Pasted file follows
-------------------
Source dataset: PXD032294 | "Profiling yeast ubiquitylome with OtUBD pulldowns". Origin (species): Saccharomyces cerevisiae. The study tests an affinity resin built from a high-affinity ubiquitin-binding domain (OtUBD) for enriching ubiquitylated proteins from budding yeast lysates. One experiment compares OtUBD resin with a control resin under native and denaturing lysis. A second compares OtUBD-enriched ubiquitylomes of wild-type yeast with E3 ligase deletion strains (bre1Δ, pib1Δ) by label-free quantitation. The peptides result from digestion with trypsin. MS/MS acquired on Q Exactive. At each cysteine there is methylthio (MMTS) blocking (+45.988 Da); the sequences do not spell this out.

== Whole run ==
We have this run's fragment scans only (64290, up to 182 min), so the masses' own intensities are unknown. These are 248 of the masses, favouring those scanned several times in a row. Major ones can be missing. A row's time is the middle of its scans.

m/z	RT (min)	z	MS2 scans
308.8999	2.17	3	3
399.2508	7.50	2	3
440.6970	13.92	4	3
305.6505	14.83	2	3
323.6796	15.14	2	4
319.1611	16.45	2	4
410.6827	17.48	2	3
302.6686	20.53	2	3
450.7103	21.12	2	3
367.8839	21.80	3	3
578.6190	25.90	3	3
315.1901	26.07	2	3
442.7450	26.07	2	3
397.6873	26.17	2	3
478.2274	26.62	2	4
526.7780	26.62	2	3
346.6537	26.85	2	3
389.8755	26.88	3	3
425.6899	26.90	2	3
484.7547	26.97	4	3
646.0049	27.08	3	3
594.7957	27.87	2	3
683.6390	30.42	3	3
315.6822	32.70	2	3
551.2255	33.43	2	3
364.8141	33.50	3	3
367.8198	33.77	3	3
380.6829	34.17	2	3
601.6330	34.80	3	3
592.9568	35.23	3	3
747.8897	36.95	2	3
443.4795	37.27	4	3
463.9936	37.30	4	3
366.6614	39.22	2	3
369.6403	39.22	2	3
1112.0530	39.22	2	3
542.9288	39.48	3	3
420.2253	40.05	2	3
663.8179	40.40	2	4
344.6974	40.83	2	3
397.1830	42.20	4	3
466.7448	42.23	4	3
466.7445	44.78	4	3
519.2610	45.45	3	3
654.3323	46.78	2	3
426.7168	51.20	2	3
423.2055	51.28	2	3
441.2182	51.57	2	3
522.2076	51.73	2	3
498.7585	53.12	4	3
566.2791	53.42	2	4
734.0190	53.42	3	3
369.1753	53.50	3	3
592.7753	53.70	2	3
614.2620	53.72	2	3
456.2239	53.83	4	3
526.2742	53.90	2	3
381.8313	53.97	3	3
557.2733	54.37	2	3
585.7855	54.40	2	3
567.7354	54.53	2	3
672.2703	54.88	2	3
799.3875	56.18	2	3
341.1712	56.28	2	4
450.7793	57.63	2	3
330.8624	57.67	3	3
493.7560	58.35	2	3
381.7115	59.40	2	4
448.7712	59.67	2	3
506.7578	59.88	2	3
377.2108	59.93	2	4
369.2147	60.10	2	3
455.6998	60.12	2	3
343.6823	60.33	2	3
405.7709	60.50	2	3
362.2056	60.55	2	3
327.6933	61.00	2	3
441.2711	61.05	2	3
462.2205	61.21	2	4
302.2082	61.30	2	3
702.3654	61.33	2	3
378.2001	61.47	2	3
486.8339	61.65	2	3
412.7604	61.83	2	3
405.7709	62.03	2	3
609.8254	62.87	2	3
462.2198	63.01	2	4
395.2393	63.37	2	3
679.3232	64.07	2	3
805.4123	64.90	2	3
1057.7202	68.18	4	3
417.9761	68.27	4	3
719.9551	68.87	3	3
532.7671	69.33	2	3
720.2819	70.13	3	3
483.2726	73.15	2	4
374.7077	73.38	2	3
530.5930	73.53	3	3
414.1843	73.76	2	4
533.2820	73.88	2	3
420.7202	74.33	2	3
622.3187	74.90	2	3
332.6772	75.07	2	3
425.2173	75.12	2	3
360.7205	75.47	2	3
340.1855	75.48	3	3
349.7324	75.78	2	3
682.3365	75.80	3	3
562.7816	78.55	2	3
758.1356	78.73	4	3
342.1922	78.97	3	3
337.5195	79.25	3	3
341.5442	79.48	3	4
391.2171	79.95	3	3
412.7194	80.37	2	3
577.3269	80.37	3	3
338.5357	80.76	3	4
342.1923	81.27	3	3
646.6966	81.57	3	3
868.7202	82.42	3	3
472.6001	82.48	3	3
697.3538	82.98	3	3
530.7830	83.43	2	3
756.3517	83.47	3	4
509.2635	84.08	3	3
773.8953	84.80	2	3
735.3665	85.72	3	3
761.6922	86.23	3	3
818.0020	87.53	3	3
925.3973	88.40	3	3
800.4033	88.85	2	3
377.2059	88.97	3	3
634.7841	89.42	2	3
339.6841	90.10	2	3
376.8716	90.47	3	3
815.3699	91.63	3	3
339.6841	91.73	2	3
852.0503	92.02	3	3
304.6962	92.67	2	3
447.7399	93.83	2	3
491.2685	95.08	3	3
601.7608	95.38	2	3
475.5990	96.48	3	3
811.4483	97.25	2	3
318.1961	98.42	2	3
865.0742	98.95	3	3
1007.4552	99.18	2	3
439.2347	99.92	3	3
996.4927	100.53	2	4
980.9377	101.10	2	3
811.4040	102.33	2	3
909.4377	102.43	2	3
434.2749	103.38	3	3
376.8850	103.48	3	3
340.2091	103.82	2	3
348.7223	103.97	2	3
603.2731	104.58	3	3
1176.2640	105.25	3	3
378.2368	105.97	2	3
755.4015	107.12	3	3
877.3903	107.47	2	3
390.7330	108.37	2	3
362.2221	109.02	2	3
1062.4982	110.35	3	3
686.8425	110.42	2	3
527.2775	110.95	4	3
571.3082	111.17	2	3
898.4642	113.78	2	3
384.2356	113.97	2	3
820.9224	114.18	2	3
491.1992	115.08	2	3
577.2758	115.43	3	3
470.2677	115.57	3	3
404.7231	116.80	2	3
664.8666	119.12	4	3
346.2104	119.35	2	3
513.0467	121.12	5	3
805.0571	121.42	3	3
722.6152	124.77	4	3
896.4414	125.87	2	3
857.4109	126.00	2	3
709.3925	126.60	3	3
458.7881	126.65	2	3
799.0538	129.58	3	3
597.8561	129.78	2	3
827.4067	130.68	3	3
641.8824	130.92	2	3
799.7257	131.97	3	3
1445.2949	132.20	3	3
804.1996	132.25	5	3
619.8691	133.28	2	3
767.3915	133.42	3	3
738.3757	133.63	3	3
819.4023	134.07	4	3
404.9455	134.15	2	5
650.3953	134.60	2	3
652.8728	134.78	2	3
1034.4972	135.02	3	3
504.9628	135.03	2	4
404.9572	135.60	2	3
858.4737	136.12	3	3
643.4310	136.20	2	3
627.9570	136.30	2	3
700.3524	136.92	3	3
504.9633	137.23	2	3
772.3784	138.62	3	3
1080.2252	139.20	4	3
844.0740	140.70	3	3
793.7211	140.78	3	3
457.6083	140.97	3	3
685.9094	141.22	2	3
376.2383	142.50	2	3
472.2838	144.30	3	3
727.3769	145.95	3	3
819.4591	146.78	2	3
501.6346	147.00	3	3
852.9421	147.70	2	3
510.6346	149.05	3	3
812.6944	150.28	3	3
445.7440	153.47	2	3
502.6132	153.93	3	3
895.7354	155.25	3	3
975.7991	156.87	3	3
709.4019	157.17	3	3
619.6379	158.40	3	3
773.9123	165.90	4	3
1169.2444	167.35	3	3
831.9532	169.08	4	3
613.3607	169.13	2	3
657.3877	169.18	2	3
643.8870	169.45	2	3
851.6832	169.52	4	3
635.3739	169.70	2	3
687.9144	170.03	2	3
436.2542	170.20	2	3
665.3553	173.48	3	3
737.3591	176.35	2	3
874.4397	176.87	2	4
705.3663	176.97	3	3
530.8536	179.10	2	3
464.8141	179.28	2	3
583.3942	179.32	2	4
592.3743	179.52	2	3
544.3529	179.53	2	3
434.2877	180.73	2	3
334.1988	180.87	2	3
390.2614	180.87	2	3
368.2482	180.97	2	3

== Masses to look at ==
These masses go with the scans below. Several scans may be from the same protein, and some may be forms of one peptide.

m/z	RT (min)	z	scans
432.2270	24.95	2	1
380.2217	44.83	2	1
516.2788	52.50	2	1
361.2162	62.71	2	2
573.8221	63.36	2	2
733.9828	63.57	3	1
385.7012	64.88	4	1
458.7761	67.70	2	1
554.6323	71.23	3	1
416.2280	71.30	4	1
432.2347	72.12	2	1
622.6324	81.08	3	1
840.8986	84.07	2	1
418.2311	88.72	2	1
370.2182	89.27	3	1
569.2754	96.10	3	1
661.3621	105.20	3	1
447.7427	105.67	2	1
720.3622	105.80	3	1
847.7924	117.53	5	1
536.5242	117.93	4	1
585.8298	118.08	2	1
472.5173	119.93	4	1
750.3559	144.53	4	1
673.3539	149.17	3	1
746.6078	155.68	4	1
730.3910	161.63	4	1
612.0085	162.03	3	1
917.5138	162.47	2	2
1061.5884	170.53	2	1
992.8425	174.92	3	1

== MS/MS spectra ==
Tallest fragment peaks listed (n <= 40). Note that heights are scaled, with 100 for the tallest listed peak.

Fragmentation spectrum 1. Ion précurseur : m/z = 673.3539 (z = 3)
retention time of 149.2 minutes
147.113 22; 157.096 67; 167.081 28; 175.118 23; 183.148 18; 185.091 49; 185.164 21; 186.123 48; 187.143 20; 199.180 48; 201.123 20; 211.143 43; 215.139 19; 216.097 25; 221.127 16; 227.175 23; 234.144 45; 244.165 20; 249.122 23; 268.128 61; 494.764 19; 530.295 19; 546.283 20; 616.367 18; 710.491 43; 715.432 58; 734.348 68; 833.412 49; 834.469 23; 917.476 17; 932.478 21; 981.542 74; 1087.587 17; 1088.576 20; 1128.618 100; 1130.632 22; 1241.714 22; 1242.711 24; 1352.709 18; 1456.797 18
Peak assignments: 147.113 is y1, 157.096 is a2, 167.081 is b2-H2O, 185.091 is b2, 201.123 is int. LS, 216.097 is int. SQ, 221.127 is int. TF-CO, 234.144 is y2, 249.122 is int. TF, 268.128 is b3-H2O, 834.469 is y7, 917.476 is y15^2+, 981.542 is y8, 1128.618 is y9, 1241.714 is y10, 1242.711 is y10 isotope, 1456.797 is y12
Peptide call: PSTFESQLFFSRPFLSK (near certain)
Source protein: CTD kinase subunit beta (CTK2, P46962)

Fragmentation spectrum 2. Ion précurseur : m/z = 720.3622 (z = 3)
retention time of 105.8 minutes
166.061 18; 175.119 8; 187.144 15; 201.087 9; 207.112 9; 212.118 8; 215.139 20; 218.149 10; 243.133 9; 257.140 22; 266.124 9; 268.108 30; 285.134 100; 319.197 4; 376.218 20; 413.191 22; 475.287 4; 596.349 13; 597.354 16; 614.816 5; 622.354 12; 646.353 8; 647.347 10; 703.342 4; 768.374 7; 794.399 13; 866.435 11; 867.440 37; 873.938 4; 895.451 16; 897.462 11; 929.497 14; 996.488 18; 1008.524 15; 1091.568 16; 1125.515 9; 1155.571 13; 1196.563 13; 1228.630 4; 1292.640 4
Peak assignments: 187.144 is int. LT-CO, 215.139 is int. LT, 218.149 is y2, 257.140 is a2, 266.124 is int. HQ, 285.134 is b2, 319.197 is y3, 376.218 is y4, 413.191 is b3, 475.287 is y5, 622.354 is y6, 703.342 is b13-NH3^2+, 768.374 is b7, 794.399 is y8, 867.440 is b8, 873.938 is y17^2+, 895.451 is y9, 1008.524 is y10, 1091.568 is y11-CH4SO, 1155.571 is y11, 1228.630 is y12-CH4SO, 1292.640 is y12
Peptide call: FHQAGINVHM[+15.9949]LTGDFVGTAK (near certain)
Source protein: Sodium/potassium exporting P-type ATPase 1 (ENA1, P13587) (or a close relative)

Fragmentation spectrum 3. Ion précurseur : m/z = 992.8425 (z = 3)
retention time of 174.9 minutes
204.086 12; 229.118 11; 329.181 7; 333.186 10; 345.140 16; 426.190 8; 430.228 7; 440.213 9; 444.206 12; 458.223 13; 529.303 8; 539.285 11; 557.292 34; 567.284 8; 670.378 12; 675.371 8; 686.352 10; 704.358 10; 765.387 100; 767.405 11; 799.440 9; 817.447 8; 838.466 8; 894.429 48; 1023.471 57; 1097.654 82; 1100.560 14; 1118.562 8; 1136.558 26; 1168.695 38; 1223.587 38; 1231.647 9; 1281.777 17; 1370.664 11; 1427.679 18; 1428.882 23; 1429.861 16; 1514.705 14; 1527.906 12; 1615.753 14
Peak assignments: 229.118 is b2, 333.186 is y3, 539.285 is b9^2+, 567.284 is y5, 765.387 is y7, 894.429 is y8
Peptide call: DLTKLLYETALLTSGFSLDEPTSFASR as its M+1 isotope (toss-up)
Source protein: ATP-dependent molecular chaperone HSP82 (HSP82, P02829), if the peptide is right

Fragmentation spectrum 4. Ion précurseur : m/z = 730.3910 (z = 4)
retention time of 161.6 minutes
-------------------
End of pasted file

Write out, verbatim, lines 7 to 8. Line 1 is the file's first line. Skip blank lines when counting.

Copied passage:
440.6970	13.92	4	3
305.6505	14.83	2	3